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Biddulph Grange

A Grade II* Listed Building in Biddulph, Staffordshire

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Latitude: 53.1299 / 53°7'47"N

Longitude: -2.1623 / 2°9'44"W

OS Eastings: 389234

OS Northings: 359207

OS Grid: SJ892592

Mapcode National: GBR 12T.S55

Mapcode Global: WHBC7.RLHD

Entry Name: Biddulph Grange

Listing Date: 20 March 1974

Grade: II*

Source: Historic England

Source ID: 1037835

English Heritage Legacy ID: 275207

Location: Biddulph, Staffordshire Moorlands, Staffordshire, ST8

County: Staffordshire

District: Staffordshire Moorlands

Civil Parish: Biddulph

Built-Up Area: Biddulph

Traditional County: Staffordshire

Lieutenancy Area (Ceremonial County): Staffordshire

Church of England Parish: Biddulph St Lawrence

Church of England Diocese: Lichfield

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Listing Text

SJ 85 NE
7/2 Biddulph Grange

Country house. The house of 1848-60 for John Bateman overlays an earlier
farmhouse; virtually replaced by the present grandiloquent mansion of
1897 by John Bower. The former is yellow brick and render with slate
roofs, the latter is built of sandstone ashlar with lead roofs and brick
chimneys. The style employed is a revived English Baroque. Garden front:
in 3 parts: the Main Elevation is 3 storeys rising in centre to attic
storey under pediment; second floor cill-string, cornice and parapet,
balustraded between sides and centre which have urn finials. 10-bay
front with outer and central 2-bay breaks flanked by pilasters, the centre
break has also a central pilaster. Glazing bar sashes in architraves,
cornices to first floor centre windows, antae to centre of window heads
of outer bays; alternate triangular and segmental pediments to ground
floor windows in pairs; understated entrance to left in architrave and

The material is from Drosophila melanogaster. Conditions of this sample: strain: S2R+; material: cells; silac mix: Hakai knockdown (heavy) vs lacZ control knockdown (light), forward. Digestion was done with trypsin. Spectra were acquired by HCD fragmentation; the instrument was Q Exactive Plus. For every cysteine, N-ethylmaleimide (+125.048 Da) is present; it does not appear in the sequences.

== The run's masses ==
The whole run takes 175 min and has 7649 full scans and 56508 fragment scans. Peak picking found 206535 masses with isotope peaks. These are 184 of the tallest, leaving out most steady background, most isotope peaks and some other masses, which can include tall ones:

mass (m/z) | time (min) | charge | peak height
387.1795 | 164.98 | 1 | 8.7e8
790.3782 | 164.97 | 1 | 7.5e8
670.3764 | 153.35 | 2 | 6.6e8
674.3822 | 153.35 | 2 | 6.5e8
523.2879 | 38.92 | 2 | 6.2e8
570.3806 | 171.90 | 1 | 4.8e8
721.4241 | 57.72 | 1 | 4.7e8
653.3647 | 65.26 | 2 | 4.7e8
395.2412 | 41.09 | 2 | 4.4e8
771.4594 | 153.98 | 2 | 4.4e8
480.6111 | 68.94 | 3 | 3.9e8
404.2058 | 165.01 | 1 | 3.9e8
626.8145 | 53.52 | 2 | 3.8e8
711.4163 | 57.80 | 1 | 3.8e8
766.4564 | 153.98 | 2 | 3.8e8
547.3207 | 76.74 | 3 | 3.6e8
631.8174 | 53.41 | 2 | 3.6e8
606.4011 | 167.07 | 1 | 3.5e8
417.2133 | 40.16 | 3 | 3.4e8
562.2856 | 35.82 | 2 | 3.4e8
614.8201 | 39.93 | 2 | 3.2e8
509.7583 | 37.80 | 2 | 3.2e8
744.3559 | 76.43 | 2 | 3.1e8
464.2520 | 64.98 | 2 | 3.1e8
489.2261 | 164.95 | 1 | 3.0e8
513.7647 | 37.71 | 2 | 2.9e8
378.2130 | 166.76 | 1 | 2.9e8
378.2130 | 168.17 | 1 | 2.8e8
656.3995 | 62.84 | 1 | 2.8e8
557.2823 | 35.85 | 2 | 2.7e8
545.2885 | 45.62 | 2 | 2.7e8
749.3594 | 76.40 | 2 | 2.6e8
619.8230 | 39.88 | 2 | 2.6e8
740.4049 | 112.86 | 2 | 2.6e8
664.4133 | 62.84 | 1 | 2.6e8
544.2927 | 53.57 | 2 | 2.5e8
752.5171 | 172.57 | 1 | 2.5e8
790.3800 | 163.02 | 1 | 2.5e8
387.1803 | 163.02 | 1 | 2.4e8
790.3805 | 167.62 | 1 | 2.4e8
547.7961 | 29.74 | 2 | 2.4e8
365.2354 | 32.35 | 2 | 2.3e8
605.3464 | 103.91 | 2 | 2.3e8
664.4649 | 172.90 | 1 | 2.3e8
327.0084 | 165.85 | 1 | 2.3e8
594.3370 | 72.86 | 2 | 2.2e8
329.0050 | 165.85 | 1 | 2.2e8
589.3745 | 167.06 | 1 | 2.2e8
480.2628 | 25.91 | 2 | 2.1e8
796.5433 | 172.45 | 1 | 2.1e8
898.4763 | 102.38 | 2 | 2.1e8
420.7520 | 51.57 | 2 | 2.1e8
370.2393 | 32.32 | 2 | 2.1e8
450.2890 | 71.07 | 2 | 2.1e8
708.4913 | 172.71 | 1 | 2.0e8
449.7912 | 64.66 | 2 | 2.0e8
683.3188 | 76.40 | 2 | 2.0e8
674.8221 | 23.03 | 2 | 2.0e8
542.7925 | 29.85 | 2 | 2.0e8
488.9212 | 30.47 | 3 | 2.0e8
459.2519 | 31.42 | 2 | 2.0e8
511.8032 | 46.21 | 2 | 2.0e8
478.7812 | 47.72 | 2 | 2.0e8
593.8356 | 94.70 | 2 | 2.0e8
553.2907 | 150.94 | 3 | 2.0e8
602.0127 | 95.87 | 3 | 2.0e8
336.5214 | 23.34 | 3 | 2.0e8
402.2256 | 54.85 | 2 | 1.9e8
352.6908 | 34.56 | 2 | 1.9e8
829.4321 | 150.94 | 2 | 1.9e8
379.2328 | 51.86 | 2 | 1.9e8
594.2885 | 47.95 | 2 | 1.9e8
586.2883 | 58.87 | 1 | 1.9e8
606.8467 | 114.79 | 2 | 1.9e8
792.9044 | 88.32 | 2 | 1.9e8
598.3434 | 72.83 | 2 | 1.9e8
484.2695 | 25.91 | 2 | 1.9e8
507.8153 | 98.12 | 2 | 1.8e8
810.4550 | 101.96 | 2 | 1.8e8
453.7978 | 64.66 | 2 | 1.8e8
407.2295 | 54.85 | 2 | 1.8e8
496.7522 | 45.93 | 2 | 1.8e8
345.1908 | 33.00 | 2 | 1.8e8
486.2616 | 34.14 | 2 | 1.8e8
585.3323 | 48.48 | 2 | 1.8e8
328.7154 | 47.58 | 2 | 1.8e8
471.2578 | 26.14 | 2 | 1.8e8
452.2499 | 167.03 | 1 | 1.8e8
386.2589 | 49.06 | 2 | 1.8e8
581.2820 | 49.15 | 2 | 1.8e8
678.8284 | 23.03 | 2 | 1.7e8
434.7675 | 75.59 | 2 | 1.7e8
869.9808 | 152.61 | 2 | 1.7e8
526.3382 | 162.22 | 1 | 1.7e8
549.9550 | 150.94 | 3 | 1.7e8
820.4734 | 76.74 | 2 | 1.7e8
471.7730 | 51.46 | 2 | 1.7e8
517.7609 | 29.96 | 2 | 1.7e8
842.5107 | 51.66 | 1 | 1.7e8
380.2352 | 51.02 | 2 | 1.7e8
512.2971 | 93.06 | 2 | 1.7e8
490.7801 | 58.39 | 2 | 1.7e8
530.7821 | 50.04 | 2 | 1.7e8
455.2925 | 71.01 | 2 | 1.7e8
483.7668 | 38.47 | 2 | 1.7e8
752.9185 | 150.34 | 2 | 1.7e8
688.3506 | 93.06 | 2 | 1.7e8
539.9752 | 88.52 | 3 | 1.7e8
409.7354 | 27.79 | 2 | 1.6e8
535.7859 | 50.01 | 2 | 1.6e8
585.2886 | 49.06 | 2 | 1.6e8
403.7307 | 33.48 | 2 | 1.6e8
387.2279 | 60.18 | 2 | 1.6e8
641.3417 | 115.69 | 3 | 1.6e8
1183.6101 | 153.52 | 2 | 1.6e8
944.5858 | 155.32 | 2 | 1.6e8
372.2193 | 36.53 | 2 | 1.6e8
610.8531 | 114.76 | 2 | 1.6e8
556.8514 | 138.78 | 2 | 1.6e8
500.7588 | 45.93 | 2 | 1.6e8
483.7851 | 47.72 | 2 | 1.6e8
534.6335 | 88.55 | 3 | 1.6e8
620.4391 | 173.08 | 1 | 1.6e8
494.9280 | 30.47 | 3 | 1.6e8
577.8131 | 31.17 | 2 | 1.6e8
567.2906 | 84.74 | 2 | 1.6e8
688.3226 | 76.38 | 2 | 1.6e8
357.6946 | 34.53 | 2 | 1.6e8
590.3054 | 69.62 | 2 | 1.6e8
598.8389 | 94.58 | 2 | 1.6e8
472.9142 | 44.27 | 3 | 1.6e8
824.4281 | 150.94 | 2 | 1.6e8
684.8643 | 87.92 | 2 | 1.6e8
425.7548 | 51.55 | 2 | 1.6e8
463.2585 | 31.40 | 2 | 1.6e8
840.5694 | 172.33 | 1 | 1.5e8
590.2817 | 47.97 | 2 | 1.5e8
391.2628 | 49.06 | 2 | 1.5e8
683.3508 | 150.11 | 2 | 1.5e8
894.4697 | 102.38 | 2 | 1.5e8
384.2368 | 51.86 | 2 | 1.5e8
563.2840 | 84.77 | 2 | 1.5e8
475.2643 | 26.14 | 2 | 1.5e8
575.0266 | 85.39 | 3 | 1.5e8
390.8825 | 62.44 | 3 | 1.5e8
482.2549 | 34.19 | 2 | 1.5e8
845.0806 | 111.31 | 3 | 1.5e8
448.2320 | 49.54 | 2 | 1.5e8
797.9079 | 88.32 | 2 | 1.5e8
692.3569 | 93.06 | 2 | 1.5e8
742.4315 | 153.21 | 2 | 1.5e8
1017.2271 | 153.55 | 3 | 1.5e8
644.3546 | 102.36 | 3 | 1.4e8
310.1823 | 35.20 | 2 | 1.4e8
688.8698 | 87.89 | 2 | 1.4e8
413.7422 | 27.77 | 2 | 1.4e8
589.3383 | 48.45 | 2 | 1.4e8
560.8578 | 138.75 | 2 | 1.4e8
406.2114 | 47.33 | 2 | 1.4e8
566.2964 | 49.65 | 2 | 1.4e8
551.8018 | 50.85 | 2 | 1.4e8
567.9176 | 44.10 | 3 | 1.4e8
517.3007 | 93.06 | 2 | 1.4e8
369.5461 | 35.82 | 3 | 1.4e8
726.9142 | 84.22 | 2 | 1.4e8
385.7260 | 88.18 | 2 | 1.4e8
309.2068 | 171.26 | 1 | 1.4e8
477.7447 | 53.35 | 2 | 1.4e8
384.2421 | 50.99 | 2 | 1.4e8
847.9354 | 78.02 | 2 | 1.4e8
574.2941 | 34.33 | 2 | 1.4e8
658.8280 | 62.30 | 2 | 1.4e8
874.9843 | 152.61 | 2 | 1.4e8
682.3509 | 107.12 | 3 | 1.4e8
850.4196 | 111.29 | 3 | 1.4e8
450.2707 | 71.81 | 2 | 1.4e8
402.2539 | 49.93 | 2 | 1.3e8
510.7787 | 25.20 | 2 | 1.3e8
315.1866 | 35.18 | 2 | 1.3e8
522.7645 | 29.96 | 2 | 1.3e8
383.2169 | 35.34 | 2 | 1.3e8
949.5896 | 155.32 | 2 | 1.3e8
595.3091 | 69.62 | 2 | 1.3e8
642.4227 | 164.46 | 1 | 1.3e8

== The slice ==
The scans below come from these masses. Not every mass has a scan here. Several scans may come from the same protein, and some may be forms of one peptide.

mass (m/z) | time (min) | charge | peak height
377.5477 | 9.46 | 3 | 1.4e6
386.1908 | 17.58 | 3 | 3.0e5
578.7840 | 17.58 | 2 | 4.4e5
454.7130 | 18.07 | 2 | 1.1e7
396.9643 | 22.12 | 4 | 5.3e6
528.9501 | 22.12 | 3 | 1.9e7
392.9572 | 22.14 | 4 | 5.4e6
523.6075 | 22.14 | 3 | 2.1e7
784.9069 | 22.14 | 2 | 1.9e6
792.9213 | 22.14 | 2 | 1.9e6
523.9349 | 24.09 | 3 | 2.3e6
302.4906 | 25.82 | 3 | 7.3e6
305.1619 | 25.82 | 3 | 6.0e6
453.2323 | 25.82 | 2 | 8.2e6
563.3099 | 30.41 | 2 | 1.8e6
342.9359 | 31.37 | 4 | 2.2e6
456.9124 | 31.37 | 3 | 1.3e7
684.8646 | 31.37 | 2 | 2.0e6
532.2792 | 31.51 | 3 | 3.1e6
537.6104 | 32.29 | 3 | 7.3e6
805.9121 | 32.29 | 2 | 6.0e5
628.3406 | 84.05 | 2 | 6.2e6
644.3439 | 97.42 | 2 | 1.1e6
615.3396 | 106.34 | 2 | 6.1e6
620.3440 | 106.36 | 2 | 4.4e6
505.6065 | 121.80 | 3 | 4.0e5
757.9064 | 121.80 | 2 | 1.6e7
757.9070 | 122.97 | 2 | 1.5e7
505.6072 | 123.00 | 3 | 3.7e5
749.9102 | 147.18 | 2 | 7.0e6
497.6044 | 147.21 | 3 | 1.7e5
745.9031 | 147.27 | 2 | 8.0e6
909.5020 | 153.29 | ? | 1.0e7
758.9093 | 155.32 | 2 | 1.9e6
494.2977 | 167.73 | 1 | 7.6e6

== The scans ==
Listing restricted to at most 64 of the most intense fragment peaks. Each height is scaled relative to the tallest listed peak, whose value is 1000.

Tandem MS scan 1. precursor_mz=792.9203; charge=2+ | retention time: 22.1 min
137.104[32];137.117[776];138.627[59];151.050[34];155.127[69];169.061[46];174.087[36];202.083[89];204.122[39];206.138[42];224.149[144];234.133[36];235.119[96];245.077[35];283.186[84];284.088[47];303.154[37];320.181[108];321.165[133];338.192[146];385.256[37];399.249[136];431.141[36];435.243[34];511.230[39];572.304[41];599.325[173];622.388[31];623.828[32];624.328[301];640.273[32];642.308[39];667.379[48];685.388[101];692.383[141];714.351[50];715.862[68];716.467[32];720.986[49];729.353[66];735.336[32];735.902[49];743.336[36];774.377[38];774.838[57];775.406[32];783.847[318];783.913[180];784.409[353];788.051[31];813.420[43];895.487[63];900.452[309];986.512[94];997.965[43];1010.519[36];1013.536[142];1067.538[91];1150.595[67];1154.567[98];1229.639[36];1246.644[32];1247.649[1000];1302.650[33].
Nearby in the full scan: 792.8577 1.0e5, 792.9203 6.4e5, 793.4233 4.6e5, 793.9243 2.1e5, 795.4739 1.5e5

with bracketted cornice. Irregularly placed balustraded tower (?belvedere
or water tower) to right of centre and set back unbalances the composition.
To left, one of the surviving portions of Bateman's house, 2 storeys,
raised quoins, Italianate, irregular 2+2 window arrangement with 2 full-
height hipped square bays (tripartite windows); principal feature is the
projecting semi-circular-headed domed porch to left with paired columns
and full entablature marking the position of Bateman's study; the left-
hand wing is set back and has round-headed plate-glass sashes in rusticated
surrounds. To right, further projecting irregular bay of 2 round-arch
windows and corbelled balcony, decorative frieze and cornice all built
out over a garden path. Entrance front: 3 parts to right of 3 storeys
project progressively towards the centre and elaborate port-cochère round-
arched with twinned Corinthian columns set back from angles surmounted
by balustraded parapet with urn finials. Interior: the 1897 house has
a splendid staircase with massive marble Ionic columns embraced by semi-
circular bays of a balustraded landing and 3-tiered staircase behind with
stained glass lighting first landing; coffered ceiling to otherwise
plain hall. More important is Bateman's study to the south, French-
inspired. Parquet floor, part-mirrored walls, flat-domed centre to
ceiling and much gilt enrichment; pedimented doorcases. The room is
set behind the domed porch and over the cascade of steps (q.v.) which
lead out to Bateman's miniature landscape park. John Bateman, the
horticulturist, started Biddulph Grange in 1848 from an unpromising
farmhouse set in a marsh. He had already commenced his horticultural
career at his Father.'s house, Knypersley Hall (q.v.), notably the culture
of orchids. Although the architect of Biddulph Grange is unknown, much of
Bateman's enterprise was worked out with his friend, the painter E.W. Cooke,
with whom he shared a passion for ferns. Work was completed to both house
and gardens by 1860; Bateman, having exhausted his funds derived from his
Father's pump manufactury, was forced to relinquish it. Heath, a mine
owner purchased the house and had it considerably enlarged after a severe
fire, completing the work in 1897, the year of Bateman's death.

Listing NGR: SJ8923459207

This text is from the original listing, and may not necessarily reflect the current setting of the building.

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